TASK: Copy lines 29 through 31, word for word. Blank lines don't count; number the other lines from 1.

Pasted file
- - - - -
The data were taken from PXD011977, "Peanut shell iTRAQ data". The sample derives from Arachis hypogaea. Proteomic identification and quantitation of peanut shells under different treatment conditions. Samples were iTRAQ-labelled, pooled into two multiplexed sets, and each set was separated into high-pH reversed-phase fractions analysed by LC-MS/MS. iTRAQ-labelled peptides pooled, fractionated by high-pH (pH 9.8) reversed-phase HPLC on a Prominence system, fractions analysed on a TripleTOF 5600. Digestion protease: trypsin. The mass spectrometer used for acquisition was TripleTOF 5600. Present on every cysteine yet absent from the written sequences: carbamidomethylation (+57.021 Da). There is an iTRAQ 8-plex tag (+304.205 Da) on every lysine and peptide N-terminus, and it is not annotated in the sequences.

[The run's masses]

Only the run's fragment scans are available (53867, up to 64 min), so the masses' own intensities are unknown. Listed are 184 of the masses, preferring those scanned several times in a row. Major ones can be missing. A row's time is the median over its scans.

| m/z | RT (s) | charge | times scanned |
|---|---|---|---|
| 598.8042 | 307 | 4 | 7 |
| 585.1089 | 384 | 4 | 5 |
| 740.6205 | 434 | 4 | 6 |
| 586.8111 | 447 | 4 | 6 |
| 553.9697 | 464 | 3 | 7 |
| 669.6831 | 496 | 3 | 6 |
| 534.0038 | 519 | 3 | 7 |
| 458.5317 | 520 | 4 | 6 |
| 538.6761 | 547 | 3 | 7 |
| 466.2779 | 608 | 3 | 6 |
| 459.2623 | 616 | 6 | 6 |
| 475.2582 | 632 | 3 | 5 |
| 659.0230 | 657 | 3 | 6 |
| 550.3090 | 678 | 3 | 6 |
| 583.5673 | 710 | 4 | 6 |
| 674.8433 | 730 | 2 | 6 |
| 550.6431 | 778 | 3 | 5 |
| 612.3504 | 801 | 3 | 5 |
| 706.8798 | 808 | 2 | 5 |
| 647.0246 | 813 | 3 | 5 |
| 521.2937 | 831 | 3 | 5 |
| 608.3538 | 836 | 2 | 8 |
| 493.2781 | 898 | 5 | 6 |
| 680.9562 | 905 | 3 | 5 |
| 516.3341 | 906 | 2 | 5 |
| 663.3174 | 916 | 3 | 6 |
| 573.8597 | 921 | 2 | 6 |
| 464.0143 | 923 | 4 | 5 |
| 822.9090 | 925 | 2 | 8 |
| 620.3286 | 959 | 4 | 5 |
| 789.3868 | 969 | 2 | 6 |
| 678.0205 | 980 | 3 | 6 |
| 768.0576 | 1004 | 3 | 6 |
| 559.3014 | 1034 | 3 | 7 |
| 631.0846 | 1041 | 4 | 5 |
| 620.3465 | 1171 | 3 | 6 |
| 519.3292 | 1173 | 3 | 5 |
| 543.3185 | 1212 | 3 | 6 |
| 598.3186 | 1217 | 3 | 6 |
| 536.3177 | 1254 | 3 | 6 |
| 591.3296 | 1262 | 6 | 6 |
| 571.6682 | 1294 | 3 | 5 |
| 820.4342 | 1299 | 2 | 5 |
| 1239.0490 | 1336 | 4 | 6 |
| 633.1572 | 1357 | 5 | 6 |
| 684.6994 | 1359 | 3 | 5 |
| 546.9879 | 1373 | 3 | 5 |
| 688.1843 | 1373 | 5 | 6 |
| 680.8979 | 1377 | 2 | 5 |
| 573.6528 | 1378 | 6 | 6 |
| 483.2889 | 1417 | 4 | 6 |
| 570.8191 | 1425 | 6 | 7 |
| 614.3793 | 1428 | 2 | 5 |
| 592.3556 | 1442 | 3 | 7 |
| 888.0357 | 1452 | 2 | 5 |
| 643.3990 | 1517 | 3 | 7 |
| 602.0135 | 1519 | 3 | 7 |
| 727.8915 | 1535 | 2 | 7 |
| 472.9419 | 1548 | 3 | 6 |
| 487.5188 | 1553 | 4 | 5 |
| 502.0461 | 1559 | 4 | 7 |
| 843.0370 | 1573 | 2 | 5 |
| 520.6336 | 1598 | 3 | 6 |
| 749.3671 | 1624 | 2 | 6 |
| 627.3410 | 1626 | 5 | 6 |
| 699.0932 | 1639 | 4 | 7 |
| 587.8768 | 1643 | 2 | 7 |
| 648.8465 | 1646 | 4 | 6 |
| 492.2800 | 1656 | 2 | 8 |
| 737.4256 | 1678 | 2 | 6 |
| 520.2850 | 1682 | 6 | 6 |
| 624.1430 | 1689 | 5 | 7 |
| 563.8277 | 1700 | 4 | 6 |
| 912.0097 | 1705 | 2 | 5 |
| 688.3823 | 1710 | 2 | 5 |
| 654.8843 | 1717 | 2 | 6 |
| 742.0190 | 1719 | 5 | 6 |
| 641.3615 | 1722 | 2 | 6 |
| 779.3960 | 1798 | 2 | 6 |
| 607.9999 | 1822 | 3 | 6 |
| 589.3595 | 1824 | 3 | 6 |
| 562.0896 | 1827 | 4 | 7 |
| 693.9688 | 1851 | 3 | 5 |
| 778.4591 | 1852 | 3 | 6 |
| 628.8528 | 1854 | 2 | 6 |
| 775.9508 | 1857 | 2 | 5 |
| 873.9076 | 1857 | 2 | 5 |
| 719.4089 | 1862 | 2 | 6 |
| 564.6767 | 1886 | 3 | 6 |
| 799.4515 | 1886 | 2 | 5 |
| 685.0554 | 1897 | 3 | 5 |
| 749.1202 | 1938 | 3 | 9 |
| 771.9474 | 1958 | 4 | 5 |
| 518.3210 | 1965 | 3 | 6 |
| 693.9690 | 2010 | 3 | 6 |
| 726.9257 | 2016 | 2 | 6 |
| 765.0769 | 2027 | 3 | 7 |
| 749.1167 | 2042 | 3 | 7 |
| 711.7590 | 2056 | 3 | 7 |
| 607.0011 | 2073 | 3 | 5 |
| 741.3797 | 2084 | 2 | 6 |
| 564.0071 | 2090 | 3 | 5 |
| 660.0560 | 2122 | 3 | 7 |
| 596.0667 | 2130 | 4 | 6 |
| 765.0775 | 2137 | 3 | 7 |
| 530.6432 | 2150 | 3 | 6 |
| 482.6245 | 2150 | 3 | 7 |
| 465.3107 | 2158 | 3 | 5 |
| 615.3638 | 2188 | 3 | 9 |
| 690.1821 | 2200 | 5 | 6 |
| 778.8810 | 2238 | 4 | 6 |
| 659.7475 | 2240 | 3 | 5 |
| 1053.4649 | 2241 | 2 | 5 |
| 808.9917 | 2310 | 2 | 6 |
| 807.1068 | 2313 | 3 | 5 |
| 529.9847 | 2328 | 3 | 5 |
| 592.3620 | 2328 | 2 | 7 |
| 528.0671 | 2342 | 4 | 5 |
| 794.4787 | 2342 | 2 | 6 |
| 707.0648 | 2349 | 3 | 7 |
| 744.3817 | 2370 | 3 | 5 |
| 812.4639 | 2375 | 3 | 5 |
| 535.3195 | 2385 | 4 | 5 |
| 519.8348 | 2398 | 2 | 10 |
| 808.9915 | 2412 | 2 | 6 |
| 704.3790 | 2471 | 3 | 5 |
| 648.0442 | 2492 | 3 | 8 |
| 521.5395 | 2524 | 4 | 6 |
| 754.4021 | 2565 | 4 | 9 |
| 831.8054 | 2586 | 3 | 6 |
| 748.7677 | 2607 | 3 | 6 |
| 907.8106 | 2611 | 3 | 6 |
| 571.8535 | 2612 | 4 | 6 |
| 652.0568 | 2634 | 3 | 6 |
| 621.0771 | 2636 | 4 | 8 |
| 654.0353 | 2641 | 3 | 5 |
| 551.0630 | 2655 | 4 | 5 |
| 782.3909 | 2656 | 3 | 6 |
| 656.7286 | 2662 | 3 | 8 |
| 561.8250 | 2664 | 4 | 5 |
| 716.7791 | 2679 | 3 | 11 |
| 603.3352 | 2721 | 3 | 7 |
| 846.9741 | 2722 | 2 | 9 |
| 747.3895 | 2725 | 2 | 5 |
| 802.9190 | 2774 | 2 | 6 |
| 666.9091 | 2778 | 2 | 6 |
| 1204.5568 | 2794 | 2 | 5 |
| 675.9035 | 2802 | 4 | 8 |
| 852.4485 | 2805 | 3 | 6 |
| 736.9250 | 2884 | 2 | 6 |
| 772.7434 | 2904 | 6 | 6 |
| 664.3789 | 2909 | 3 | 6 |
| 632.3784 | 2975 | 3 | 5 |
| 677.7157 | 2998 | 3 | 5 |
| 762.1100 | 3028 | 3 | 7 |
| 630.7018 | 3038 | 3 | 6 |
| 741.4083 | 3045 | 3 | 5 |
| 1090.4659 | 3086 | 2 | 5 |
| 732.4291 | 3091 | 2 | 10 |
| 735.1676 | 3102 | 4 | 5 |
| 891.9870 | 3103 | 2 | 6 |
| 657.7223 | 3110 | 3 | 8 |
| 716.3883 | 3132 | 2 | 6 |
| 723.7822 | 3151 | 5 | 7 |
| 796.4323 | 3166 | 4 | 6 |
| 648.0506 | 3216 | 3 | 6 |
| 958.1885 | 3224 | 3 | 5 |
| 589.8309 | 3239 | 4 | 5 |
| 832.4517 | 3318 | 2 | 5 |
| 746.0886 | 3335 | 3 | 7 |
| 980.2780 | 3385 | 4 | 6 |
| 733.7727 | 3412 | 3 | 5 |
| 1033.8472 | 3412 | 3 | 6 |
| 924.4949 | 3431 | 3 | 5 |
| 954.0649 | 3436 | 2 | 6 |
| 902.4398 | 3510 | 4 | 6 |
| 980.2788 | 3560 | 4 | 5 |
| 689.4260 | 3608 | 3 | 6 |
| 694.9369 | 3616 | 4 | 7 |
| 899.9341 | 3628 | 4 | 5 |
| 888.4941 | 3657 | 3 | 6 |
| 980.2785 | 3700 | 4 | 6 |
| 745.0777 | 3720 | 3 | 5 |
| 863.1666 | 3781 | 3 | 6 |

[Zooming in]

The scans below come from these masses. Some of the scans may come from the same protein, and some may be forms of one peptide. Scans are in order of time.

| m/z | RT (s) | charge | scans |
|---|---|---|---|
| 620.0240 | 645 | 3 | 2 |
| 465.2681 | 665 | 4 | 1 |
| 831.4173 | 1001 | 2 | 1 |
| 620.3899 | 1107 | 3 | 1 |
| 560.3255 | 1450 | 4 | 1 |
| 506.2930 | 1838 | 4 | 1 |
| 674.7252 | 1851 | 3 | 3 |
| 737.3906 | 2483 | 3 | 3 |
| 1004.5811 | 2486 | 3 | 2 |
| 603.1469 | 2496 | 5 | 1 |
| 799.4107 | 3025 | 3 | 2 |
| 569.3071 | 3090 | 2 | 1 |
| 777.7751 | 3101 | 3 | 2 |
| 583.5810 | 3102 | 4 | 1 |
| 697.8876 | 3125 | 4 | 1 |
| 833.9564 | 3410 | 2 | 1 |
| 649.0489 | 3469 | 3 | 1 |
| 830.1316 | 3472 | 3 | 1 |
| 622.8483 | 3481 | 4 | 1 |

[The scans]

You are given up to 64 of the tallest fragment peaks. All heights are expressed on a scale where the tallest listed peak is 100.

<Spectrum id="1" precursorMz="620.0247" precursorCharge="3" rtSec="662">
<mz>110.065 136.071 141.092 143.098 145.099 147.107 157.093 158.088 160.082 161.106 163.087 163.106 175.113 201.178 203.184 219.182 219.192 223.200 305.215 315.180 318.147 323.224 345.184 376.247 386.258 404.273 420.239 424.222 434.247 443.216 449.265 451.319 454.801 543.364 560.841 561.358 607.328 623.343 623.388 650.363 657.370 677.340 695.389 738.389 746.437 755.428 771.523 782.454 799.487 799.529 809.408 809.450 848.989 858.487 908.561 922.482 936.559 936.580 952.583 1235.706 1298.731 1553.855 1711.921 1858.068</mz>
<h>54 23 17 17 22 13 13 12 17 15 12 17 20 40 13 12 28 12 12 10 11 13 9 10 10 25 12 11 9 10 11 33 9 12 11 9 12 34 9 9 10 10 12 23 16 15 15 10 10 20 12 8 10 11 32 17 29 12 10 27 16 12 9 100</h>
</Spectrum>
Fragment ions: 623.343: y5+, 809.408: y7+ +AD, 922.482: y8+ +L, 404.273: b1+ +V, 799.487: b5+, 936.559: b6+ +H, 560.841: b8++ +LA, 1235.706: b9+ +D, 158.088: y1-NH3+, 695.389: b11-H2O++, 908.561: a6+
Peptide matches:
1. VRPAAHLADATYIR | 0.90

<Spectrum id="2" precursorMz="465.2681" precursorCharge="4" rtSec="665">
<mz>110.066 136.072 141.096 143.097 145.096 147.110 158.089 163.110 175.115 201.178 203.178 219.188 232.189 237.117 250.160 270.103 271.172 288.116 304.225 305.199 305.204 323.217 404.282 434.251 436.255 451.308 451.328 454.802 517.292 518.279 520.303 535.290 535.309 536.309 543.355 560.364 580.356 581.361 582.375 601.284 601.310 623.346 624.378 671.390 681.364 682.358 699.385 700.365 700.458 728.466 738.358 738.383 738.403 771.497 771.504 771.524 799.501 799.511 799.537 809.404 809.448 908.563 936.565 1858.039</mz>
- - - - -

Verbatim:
| 680.9562 | 905 | 3 | 5 |
| 516.3341 | 906 | 2 | 5 |
| 663.3174 | 916 | 3 | 6 |